Review: Going Over by Beth Kephart

Going Over by Beth Kephart.

Published: April 1, 2014.
Published by: Chronicle Books.
Source: Requested an ARC from the Canadian distributor in exchange for a fair and honest review. Thank you, Raincoast Books!

Goodreads Synopsis:
In the early 1980s Ada and Stefan are young, would-be lovers living on opposite sides of the Berlin Wall--Ada lives with her mother and grandmother and paints graffiti on the Wall, and Stefan lives with his grandmother in the East and dreams of escaping to the West.

My Review:

Going Over is many things. It is set in a fascinating time period, in a fascinating place. It is a story of lovers separated. It is a story told with words chosen selectively and fine-tuned so that each serves a purpose. It tells of the many struggles people faced living in Cold War Berlin. 

Ada and Stefan's love story has already begun when we meet them. Ada has been visiting Stefan in East Berlin a few times a year and writing to him in between. At this point she is beginning to get tired of waiting for him to cross the wall so they can be together, while he is struggling with all the potential outcomes of making the illegal jump from East to West. These two really are just kids in love and there are certainly moments where they seem like the kids they are, but there is a maturity that I think must have come from the situation they've had to grow up in that comes through in their relationship. 

One of the things I found most interesting about the novel is the changing writing style. While Ada's sections are written in first person, Stefan's are written in second person. It felt like a strange choice at first but I ended up really liking the distinction it made between the two voices as well as the way it made Stefan's story feel more personal in a way. I think I felt the impact of the inner struggle he faced very strongly because of the way it was presented. As for Ada's storytelling, I felt it really integrated the mature/immature dichotomy of her character through her sentiments and her language. There were moments she came across as the young girl she is and there were many others where she felt weighed down by troubles that should be far beyond her years. They both came across very well in her passages and I believe Kephart worked hard on getting Ada's balance right.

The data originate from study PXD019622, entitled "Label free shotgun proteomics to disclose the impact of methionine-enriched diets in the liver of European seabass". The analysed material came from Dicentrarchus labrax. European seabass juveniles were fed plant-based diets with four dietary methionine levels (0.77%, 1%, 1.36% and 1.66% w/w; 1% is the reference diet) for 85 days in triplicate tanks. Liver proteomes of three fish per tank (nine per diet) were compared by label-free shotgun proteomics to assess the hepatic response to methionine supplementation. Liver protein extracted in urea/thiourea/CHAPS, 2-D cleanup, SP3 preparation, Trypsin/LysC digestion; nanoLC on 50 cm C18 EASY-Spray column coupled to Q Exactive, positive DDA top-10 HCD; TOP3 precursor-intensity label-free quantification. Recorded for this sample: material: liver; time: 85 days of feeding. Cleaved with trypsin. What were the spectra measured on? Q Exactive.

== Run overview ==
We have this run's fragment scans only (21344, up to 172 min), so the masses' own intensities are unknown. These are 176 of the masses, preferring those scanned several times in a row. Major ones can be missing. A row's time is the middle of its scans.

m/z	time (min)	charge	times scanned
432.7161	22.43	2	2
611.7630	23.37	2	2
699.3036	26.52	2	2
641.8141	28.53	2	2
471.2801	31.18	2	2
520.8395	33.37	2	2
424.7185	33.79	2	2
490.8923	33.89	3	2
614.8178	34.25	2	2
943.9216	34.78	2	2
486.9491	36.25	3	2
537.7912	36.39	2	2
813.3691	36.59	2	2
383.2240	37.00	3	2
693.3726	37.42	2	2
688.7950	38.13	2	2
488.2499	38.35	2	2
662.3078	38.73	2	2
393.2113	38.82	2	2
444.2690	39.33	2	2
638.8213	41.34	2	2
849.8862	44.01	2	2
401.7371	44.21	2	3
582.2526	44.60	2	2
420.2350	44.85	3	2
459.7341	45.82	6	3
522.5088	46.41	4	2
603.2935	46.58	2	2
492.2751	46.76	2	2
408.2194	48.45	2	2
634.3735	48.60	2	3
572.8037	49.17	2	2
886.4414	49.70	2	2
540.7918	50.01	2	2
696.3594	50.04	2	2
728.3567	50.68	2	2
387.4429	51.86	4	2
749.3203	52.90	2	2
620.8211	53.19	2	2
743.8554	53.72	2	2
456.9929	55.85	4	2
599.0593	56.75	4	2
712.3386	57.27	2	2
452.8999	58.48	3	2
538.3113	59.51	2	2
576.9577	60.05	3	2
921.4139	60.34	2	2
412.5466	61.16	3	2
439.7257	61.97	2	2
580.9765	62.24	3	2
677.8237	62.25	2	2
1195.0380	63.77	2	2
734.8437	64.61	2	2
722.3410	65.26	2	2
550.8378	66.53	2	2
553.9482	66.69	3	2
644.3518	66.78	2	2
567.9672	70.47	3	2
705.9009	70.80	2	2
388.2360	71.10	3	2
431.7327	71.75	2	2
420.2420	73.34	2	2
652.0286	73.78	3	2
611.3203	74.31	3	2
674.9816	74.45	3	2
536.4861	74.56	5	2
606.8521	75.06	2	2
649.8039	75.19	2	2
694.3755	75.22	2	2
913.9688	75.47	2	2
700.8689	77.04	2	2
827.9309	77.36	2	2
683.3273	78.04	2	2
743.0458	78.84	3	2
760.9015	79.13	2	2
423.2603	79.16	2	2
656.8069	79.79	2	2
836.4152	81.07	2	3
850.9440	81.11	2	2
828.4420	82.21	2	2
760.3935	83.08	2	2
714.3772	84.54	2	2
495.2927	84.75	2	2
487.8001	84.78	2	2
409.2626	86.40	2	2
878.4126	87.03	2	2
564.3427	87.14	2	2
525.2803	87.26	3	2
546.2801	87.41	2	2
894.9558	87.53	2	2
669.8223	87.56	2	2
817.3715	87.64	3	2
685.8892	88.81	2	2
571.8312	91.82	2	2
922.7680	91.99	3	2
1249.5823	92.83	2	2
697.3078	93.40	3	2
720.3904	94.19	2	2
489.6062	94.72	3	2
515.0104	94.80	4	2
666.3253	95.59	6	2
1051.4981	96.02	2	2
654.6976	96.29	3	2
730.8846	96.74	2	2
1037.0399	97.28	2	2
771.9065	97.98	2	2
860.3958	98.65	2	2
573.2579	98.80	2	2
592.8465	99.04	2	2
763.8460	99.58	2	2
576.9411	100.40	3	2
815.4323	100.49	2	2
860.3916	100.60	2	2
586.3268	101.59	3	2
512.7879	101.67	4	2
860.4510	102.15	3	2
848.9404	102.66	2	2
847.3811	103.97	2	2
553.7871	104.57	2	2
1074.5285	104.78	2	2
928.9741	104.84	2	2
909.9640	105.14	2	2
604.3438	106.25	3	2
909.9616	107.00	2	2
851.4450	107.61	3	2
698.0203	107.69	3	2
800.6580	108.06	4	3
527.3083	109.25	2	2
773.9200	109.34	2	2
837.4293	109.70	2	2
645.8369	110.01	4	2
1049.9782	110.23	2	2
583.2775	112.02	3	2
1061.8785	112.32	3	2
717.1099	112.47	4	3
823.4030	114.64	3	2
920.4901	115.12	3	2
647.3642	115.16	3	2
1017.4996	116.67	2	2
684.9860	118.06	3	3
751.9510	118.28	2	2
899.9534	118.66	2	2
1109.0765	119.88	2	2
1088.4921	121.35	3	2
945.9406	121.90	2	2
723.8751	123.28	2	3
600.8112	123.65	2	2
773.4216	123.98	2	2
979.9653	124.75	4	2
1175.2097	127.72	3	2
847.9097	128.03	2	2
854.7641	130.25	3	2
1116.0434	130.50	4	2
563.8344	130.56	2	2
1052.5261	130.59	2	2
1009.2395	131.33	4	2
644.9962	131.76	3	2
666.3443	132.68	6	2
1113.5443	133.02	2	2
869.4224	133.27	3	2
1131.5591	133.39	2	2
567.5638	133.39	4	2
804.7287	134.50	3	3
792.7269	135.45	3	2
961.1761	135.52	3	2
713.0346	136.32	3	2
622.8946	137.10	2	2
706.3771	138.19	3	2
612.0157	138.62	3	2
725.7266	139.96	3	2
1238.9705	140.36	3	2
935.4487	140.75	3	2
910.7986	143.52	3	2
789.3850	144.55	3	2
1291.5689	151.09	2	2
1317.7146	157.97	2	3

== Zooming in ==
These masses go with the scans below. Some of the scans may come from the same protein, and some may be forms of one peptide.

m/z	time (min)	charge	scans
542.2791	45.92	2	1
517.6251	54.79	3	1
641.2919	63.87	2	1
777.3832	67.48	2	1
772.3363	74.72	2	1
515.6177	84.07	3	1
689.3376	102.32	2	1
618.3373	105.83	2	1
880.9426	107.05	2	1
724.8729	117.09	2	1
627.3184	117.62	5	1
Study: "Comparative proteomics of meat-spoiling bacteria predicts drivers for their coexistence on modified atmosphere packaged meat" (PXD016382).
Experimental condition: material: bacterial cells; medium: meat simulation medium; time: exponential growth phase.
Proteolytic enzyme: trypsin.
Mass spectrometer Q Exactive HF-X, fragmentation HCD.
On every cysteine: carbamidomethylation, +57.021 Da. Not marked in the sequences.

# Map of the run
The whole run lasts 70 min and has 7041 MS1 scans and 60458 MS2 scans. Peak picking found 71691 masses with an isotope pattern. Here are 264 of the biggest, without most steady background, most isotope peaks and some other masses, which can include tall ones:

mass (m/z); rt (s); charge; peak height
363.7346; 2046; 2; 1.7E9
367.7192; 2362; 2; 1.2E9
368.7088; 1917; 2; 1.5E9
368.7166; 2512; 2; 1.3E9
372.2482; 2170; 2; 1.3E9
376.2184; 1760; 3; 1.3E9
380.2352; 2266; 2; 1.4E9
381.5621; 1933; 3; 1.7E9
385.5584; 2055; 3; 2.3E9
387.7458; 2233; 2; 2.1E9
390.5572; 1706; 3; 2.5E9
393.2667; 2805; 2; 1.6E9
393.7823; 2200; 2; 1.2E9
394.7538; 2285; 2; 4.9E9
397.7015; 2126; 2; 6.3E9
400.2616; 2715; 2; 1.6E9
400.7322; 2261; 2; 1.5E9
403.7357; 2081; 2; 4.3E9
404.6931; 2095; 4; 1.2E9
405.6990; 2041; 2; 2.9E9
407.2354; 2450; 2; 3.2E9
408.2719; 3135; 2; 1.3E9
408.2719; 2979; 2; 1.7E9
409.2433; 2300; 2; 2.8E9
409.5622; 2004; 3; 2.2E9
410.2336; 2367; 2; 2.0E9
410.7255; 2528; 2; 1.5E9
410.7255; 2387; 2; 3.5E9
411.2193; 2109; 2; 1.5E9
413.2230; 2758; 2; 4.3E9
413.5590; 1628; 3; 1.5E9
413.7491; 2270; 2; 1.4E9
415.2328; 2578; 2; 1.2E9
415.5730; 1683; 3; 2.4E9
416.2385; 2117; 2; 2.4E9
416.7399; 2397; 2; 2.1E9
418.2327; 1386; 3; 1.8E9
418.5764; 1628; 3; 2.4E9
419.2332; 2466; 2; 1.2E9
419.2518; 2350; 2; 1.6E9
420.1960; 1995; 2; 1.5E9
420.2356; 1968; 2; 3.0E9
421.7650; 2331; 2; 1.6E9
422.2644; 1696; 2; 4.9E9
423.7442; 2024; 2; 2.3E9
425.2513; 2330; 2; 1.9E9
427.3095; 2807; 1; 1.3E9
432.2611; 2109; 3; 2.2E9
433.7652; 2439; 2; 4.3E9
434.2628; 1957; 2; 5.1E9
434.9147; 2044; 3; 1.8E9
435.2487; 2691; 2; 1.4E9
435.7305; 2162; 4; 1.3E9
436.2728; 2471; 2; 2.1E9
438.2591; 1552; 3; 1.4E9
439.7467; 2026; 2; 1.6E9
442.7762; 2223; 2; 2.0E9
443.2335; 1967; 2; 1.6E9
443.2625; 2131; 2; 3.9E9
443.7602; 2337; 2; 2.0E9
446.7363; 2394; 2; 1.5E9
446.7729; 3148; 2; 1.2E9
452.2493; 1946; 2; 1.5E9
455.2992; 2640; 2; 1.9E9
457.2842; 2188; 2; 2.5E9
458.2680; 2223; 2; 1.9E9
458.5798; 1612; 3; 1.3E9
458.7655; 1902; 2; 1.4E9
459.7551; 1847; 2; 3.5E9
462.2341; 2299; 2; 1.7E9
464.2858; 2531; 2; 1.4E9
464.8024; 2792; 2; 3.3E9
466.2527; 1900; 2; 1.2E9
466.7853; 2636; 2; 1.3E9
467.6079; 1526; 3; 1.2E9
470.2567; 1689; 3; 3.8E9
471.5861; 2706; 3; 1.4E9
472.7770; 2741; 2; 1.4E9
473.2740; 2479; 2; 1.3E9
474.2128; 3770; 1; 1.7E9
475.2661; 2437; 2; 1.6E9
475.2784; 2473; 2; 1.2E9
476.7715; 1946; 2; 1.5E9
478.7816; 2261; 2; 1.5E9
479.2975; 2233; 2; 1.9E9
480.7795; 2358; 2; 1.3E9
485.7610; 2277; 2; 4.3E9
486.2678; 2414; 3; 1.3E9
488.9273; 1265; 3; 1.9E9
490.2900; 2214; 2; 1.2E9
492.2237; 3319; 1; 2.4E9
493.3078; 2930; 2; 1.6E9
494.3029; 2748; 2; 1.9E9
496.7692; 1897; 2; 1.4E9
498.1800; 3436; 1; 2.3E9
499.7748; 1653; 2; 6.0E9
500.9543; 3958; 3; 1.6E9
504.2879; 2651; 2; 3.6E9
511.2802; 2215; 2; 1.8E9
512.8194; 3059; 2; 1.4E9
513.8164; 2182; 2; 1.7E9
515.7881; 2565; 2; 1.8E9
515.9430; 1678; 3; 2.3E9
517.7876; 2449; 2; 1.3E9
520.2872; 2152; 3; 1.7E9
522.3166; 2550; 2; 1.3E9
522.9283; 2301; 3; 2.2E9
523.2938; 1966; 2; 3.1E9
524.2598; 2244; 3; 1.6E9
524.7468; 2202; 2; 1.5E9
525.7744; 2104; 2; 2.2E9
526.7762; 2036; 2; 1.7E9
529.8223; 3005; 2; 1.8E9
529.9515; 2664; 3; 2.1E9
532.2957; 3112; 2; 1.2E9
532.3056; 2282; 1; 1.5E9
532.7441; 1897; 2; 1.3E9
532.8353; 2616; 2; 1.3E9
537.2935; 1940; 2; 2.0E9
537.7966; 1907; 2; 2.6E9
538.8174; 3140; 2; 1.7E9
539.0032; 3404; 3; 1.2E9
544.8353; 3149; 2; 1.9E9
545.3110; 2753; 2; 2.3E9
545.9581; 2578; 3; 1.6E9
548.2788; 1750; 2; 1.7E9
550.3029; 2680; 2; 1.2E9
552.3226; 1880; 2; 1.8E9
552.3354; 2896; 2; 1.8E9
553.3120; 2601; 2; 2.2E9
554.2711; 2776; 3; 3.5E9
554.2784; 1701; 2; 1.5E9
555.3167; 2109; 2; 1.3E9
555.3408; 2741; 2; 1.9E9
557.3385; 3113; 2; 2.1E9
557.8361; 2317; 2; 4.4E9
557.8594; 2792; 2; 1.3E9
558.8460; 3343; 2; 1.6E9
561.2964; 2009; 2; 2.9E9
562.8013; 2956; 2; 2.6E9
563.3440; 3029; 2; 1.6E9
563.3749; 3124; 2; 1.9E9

While Ada and Stefan are the focus of this story, their struggle is not the only one brought to life here. The storylines of Turkish immigrants and the trouble they are faced with, the previous wall-jumpers' successes and failures, and the family members who have disappeared on both sides of the wall are all interwoven with the central love story to bring forward the true turmoil of this tense time for everyone, not just those separated by the wall. This helps to broaden the scope of the novel beyond just the issue faced by the two teens, yet the way these are brought in - through Ada and Stefan's grandmothers, Ada's mother, Ada's job - keeps them from becoming overwhelming. I also enjoyed the way Ada expressed her frustrations, her desires, and the stories that keep her going through her graffiti. I almost wish this aspect had been expanded on more because I liked that it reflected what was on her mind. From the descriptions of the graffiti I couldn't quite picture what the art looked like, which I wish I could have.

All in all, Going Over is a moving story about struggle and how we deal with it, and about humans at the core and what we will do for love or the promise of it.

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